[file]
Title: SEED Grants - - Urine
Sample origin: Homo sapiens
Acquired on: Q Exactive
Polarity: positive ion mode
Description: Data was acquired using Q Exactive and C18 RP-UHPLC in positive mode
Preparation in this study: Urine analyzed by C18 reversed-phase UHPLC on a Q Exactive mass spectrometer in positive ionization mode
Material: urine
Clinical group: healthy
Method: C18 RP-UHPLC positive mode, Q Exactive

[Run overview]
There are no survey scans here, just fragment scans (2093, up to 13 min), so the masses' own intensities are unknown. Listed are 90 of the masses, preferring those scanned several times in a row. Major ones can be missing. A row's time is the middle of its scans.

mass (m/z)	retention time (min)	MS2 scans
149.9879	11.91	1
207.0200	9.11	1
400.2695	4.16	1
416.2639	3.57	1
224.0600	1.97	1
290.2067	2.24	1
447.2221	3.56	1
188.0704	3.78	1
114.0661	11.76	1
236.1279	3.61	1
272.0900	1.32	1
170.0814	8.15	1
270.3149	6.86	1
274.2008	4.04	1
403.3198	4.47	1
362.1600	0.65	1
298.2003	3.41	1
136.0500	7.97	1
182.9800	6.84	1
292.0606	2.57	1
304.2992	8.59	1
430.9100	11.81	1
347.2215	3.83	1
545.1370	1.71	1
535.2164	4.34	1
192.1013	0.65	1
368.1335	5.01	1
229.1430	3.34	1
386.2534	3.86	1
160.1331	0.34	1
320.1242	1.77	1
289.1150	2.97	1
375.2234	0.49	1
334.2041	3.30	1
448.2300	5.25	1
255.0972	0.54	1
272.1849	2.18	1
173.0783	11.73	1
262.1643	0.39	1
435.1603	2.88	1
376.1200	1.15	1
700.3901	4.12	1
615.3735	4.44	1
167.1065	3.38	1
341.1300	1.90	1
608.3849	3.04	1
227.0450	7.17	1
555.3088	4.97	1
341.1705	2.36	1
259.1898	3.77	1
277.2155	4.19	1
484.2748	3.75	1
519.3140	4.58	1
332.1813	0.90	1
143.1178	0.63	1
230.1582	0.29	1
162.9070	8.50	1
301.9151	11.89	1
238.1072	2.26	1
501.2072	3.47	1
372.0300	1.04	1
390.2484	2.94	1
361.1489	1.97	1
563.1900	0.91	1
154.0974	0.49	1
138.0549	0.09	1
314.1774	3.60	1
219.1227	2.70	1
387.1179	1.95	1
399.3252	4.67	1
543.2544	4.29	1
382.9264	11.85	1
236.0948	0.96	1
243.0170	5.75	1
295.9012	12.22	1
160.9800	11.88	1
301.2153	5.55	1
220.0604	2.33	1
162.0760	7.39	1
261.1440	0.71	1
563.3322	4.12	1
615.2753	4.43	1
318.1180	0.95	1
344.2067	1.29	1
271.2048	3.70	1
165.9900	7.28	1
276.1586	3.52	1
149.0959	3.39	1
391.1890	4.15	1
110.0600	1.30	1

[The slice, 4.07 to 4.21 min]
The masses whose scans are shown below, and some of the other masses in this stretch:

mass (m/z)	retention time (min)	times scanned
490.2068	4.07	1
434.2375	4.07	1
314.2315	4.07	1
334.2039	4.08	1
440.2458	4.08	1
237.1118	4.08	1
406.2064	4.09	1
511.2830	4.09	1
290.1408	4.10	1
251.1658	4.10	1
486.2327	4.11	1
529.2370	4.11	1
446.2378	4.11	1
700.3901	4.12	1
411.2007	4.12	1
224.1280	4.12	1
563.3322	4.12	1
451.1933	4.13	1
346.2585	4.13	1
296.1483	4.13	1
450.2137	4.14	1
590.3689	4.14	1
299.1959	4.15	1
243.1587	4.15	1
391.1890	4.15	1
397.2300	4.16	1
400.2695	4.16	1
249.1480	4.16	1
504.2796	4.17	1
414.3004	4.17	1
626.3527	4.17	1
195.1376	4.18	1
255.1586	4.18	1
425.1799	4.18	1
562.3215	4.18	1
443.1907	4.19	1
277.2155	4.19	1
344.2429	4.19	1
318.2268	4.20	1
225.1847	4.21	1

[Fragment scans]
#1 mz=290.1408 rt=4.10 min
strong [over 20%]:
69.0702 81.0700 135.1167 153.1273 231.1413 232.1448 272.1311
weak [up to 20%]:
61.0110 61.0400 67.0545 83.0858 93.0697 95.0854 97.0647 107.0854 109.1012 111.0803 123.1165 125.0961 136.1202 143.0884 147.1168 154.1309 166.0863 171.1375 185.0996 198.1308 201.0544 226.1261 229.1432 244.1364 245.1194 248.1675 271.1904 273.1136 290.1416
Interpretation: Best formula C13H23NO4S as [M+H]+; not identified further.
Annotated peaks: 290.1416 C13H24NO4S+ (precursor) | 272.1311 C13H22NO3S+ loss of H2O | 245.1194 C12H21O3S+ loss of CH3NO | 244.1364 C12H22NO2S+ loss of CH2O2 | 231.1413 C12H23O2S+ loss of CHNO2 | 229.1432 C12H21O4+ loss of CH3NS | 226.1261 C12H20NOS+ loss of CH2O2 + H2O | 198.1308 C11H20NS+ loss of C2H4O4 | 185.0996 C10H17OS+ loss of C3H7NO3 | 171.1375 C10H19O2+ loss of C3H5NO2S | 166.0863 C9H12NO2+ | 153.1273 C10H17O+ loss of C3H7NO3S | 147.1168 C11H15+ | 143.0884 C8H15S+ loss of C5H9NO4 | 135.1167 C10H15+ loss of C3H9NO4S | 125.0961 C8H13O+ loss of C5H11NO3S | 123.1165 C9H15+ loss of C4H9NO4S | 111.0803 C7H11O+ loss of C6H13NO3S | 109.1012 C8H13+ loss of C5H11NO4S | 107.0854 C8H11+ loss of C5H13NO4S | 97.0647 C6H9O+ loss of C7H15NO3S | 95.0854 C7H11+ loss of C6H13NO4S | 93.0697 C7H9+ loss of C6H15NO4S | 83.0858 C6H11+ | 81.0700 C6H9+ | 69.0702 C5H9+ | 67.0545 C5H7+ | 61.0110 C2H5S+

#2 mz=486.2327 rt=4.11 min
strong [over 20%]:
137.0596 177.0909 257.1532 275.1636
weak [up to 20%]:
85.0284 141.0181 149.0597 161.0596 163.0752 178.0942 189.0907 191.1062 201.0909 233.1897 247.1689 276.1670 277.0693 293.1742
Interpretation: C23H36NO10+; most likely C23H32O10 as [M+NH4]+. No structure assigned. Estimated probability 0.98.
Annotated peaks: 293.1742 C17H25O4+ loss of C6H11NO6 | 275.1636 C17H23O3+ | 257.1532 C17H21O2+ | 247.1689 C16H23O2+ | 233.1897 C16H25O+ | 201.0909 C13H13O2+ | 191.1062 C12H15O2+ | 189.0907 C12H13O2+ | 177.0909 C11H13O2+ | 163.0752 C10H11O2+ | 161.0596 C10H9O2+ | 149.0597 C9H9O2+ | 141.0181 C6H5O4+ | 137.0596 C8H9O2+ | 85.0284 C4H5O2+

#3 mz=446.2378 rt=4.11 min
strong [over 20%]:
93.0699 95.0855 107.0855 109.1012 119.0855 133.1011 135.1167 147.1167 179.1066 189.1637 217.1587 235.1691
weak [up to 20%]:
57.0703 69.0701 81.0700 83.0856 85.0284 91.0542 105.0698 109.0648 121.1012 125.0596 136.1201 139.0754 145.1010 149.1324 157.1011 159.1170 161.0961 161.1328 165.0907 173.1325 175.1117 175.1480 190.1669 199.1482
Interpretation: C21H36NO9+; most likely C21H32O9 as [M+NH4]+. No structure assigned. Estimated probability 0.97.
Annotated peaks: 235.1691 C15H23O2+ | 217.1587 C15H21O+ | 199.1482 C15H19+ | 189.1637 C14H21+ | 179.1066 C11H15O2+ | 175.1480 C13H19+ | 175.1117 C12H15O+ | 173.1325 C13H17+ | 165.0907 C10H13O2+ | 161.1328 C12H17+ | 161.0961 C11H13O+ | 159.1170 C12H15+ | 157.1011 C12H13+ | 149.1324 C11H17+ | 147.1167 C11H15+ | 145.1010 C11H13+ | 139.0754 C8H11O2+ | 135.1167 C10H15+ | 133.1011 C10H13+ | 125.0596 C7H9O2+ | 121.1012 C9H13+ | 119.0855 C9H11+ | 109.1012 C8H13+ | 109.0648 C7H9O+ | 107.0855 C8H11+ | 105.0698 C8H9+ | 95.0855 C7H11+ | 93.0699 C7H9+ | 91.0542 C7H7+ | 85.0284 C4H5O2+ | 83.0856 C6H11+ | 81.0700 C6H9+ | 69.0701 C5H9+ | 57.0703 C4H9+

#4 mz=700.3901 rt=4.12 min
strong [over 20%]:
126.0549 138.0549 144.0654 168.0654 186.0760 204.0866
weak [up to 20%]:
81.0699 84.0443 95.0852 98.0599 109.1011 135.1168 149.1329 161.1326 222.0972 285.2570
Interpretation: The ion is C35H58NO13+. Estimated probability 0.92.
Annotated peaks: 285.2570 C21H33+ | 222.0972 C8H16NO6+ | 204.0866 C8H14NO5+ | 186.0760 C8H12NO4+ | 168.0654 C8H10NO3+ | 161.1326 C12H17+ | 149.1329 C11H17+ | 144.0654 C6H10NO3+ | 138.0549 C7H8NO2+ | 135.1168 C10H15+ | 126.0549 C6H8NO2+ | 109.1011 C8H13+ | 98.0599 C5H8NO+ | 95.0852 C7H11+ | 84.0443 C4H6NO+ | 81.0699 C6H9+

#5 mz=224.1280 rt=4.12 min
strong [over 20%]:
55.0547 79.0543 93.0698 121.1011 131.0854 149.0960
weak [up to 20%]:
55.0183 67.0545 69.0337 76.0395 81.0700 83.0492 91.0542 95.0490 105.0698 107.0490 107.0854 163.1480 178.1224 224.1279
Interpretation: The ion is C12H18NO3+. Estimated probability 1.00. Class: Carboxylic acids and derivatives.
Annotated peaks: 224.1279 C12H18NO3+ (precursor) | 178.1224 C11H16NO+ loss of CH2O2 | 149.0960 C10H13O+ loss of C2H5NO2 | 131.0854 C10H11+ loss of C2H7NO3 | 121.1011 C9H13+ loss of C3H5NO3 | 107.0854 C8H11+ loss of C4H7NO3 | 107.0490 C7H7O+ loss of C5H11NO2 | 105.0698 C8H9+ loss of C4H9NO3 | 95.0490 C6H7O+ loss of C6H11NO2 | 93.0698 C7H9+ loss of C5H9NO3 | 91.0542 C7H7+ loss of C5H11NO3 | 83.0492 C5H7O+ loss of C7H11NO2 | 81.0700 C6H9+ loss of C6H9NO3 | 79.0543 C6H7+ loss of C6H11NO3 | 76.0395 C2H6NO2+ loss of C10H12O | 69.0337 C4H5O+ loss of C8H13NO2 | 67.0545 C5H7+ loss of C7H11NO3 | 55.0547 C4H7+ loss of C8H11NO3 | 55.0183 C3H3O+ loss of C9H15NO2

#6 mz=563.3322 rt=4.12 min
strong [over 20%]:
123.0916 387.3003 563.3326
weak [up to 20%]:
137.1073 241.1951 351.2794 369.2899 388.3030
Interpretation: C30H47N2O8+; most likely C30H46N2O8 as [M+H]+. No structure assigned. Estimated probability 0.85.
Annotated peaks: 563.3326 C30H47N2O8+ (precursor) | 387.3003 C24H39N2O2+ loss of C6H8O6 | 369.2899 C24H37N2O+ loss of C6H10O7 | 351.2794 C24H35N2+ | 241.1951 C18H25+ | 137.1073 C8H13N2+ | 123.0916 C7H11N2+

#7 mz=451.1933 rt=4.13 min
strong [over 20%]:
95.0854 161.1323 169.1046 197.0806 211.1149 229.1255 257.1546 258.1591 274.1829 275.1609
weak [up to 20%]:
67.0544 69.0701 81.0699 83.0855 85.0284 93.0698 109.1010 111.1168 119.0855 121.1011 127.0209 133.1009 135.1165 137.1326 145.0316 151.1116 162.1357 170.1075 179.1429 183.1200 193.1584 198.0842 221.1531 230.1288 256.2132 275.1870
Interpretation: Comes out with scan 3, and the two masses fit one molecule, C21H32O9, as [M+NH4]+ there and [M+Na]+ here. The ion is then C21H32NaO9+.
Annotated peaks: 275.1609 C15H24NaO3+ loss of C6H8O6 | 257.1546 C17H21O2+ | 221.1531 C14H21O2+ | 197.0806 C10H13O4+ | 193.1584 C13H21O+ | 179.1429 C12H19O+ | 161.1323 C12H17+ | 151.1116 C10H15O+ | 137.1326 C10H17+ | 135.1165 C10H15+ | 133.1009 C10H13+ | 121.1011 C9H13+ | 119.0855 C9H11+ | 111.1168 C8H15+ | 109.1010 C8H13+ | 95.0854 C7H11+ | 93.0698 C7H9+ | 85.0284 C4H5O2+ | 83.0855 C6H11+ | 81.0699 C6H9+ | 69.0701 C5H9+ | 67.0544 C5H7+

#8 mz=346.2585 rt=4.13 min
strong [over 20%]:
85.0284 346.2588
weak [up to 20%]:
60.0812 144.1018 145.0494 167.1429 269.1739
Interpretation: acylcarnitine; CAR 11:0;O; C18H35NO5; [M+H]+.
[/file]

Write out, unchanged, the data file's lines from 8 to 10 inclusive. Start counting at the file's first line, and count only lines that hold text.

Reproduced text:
Clinical group: healthy
Method: C18 RP-UHPLC positive mode, Q Exactive

[Run overview]